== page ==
Wearing the prototype

Figure 1, 2, and 3 show a final paper sketch transforming into a cardboard prototype – a valuable tool in the physical prototyping toolbox. This first cardboard mockup is an amalgamation of the pin and lanyard ideas, but I did refine it later in the design process.

Hardware fitting

Unfortunately, I made a mistake in measuring the space required for the hardware, and the cardboard ‘case’ was a bit snug for everything. This does suggest a downside of using cardboard mockups because a problem like this could be changed using software design programs in seconds. A lack of digital tools like ‘undo’ can also make working with cardboard tedious.

3d printing form factors

What I didn’t at first know about 3d printing is how slow it is with a failure rate that isn't made better by the time it takes to print something. I decided to keep this final design in TinkerCad because of how fast laser cutting would be. My preference for laser cutting over 3d printing matches the rapid ideation and prototyping earlier using paper and cardboard. 3d printing just seemed too slow. Furthermore, I think where 3d printing excels past laser cutting is in intricate designs such as hanging edges and surfaces with multiple angles or curves.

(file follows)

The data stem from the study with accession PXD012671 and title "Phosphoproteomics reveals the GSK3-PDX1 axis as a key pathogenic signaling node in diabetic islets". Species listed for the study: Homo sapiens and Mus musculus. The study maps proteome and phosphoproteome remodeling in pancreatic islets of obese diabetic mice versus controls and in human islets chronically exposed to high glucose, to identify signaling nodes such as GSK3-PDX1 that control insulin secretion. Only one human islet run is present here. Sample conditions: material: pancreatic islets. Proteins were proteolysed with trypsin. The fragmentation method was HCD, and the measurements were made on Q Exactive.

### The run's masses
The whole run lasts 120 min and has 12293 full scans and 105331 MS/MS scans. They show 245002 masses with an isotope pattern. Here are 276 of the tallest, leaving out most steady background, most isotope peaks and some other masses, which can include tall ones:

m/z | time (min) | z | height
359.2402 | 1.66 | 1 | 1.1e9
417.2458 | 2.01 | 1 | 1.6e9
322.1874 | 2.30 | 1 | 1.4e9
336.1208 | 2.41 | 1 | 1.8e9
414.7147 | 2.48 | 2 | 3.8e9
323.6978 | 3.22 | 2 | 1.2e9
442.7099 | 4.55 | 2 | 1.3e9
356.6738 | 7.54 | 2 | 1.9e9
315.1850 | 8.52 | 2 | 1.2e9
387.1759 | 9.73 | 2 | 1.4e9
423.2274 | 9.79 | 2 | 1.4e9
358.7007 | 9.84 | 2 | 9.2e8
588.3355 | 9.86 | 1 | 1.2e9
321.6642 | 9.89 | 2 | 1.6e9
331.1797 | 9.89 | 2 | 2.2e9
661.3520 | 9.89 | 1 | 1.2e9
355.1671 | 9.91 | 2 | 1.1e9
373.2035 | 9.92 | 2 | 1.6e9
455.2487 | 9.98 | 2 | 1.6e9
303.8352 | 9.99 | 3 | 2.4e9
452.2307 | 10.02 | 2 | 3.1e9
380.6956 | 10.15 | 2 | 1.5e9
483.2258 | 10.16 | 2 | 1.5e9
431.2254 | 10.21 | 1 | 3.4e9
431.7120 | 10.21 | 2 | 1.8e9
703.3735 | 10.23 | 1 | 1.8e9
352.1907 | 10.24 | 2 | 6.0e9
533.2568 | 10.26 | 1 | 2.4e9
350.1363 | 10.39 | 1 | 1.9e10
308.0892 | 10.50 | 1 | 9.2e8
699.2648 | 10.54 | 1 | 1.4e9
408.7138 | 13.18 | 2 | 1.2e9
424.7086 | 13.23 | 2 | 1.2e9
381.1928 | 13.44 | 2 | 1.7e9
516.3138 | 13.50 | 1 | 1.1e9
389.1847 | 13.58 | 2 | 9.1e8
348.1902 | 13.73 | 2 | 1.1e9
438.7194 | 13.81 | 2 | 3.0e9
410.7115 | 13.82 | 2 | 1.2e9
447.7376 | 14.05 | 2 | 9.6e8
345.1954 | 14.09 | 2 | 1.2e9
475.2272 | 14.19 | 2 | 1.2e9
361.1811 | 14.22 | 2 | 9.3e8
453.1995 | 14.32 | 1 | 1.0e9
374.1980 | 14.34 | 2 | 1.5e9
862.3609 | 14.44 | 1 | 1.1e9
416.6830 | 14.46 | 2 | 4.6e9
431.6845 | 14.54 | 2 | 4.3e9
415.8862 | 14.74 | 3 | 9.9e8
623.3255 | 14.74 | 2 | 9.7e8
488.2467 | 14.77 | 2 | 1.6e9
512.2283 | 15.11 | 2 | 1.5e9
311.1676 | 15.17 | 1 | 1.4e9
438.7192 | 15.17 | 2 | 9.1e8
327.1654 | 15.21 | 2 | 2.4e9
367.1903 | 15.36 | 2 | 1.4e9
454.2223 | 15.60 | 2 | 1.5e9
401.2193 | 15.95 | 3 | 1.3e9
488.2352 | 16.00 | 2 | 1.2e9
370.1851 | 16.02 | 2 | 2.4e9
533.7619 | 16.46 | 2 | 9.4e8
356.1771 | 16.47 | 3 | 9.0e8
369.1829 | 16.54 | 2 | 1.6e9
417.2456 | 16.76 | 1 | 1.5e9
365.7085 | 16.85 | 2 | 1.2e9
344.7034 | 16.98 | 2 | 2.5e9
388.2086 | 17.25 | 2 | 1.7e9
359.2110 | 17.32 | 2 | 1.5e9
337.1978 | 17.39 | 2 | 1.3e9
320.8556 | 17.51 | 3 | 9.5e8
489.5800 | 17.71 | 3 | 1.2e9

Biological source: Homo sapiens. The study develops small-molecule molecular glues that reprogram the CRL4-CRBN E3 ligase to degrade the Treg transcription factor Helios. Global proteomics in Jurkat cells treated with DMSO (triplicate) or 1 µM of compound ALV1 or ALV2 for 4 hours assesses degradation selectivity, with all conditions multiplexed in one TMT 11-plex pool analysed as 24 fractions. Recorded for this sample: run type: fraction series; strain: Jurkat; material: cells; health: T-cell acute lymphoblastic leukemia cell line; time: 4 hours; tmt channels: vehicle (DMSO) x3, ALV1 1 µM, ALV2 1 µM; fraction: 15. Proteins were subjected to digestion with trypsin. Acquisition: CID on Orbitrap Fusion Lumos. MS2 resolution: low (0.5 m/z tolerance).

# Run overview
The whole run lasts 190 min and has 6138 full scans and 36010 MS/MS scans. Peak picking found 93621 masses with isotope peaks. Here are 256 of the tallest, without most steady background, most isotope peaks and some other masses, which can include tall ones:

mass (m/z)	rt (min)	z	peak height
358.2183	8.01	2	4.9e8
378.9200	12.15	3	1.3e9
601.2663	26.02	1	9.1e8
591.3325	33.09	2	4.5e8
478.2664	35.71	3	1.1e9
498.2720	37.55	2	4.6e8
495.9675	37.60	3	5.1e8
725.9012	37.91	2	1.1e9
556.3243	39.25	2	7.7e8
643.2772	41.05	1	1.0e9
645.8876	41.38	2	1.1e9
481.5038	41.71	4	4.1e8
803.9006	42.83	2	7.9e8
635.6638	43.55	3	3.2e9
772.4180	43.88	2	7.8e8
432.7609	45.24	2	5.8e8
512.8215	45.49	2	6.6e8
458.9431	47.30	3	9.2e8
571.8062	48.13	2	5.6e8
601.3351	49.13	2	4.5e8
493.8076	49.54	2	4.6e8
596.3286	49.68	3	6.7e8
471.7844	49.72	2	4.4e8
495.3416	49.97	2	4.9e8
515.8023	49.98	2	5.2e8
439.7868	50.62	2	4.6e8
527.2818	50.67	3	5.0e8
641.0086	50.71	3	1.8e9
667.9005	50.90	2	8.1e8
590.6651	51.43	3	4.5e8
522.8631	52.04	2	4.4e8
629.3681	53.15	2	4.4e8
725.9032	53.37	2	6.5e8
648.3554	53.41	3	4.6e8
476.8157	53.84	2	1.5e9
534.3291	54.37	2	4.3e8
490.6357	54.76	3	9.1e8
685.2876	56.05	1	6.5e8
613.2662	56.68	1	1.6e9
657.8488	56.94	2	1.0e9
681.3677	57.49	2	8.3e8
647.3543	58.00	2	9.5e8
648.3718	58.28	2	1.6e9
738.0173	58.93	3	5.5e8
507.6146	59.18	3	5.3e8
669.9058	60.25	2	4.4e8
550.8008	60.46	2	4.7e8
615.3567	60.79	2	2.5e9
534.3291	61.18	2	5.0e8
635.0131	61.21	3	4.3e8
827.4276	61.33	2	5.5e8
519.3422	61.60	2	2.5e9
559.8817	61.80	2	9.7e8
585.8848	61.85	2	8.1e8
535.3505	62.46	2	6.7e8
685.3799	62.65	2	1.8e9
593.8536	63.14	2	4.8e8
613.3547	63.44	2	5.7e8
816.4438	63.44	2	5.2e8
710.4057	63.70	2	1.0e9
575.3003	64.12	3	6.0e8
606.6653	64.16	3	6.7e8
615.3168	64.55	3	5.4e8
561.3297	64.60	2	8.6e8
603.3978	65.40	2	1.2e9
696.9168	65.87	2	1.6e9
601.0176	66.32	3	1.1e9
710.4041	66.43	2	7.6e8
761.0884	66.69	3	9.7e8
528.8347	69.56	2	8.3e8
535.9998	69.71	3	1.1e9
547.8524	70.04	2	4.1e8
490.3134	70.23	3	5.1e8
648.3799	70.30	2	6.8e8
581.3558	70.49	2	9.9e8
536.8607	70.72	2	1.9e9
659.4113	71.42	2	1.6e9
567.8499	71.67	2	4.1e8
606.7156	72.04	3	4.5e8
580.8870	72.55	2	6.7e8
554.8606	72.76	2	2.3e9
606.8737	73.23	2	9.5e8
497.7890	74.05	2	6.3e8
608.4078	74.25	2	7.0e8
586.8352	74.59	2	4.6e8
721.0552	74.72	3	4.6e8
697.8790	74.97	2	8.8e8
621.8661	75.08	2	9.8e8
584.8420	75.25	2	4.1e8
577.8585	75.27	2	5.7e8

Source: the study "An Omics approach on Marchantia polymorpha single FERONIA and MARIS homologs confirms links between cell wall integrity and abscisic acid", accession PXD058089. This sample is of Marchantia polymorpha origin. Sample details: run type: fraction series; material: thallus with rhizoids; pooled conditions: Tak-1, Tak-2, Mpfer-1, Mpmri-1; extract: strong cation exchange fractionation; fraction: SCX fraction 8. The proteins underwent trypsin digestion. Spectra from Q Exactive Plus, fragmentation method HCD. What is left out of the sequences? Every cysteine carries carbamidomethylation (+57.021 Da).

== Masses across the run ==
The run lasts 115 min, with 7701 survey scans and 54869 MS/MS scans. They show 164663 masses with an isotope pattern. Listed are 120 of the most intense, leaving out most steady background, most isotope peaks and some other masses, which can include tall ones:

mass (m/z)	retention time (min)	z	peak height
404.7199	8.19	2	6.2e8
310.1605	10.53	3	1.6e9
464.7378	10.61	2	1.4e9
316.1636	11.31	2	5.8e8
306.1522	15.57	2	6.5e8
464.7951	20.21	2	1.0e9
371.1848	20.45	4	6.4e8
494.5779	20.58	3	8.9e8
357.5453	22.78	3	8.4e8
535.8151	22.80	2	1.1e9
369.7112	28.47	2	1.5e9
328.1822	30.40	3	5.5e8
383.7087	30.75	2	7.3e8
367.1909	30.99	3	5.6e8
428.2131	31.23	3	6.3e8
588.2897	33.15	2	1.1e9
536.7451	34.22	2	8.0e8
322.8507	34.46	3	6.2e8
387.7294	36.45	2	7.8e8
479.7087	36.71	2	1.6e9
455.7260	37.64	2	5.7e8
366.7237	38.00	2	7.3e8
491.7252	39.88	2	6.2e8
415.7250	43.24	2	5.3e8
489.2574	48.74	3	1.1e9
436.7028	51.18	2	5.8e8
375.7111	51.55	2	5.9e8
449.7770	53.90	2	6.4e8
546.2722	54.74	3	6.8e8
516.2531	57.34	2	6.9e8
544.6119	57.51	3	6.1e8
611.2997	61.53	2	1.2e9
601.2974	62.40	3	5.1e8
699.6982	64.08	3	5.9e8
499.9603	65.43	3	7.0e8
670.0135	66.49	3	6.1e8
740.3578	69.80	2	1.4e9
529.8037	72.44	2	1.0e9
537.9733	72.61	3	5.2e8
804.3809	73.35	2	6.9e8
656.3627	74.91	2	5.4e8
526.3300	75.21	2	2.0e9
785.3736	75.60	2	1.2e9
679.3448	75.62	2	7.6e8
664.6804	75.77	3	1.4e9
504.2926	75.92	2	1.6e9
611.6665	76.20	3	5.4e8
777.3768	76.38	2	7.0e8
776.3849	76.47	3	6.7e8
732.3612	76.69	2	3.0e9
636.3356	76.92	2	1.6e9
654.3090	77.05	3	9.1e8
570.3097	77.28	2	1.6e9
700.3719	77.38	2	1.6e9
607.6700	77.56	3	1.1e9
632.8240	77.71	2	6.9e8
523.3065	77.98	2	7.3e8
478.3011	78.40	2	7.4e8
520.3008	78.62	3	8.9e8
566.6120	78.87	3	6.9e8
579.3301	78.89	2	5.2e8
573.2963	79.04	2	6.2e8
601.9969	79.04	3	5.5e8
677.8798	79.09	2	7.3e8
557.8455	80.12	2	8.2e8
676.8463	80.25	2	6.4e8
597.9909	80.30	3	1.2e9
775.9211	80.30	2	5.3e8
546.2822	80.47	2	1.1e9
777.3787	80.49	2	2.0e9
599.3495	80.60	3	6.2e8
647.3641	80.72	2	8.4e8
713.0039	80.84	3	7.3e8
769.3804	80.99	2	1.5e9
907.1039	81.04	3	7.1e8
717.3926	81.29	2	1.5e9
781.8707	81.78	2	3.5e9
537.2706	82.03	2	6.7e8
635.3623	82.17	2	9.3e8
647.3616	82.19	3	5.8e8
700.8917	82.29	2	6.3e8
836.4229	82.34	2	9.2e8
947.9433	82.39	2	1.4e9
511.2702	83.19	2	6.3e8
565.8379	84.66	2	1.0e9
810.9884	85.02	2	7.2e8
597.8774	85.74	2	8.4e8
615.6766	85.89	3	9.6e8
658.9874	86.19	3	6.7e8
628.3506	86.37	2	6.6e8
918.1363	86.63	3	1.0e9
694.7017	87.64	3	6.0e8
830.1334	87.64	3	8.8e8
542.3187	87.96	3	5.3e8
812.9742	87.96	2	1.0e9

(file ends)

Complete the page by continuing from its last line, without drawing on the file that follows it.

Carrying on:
Laser cutting the prototype

Brainstorming
Steps taken to laser cut my final prototype

Designing the laser cutting file

Figure 1 shows me using Adobe Illustrator to design the file for laser cutting. It’s helpful that creating a laser cutting doesn’t involve much else than knowing a few rules and the basics of vector design software. However, the downside of laser cutting, I learned, was the creating joints is very difficult to do. The smaller design in Figure 3 is the result of me mis- calculating joint measurements. The difficulty here is that, like cardboard, it’s hard to get sizing right for hardware housing. Laser cutting was especially difficult to envision how each side would fit together. This is where I would switch over to creating a prototype in TinkerCad, if only just to see how it looks in 3d.

Reflection of physical prototyping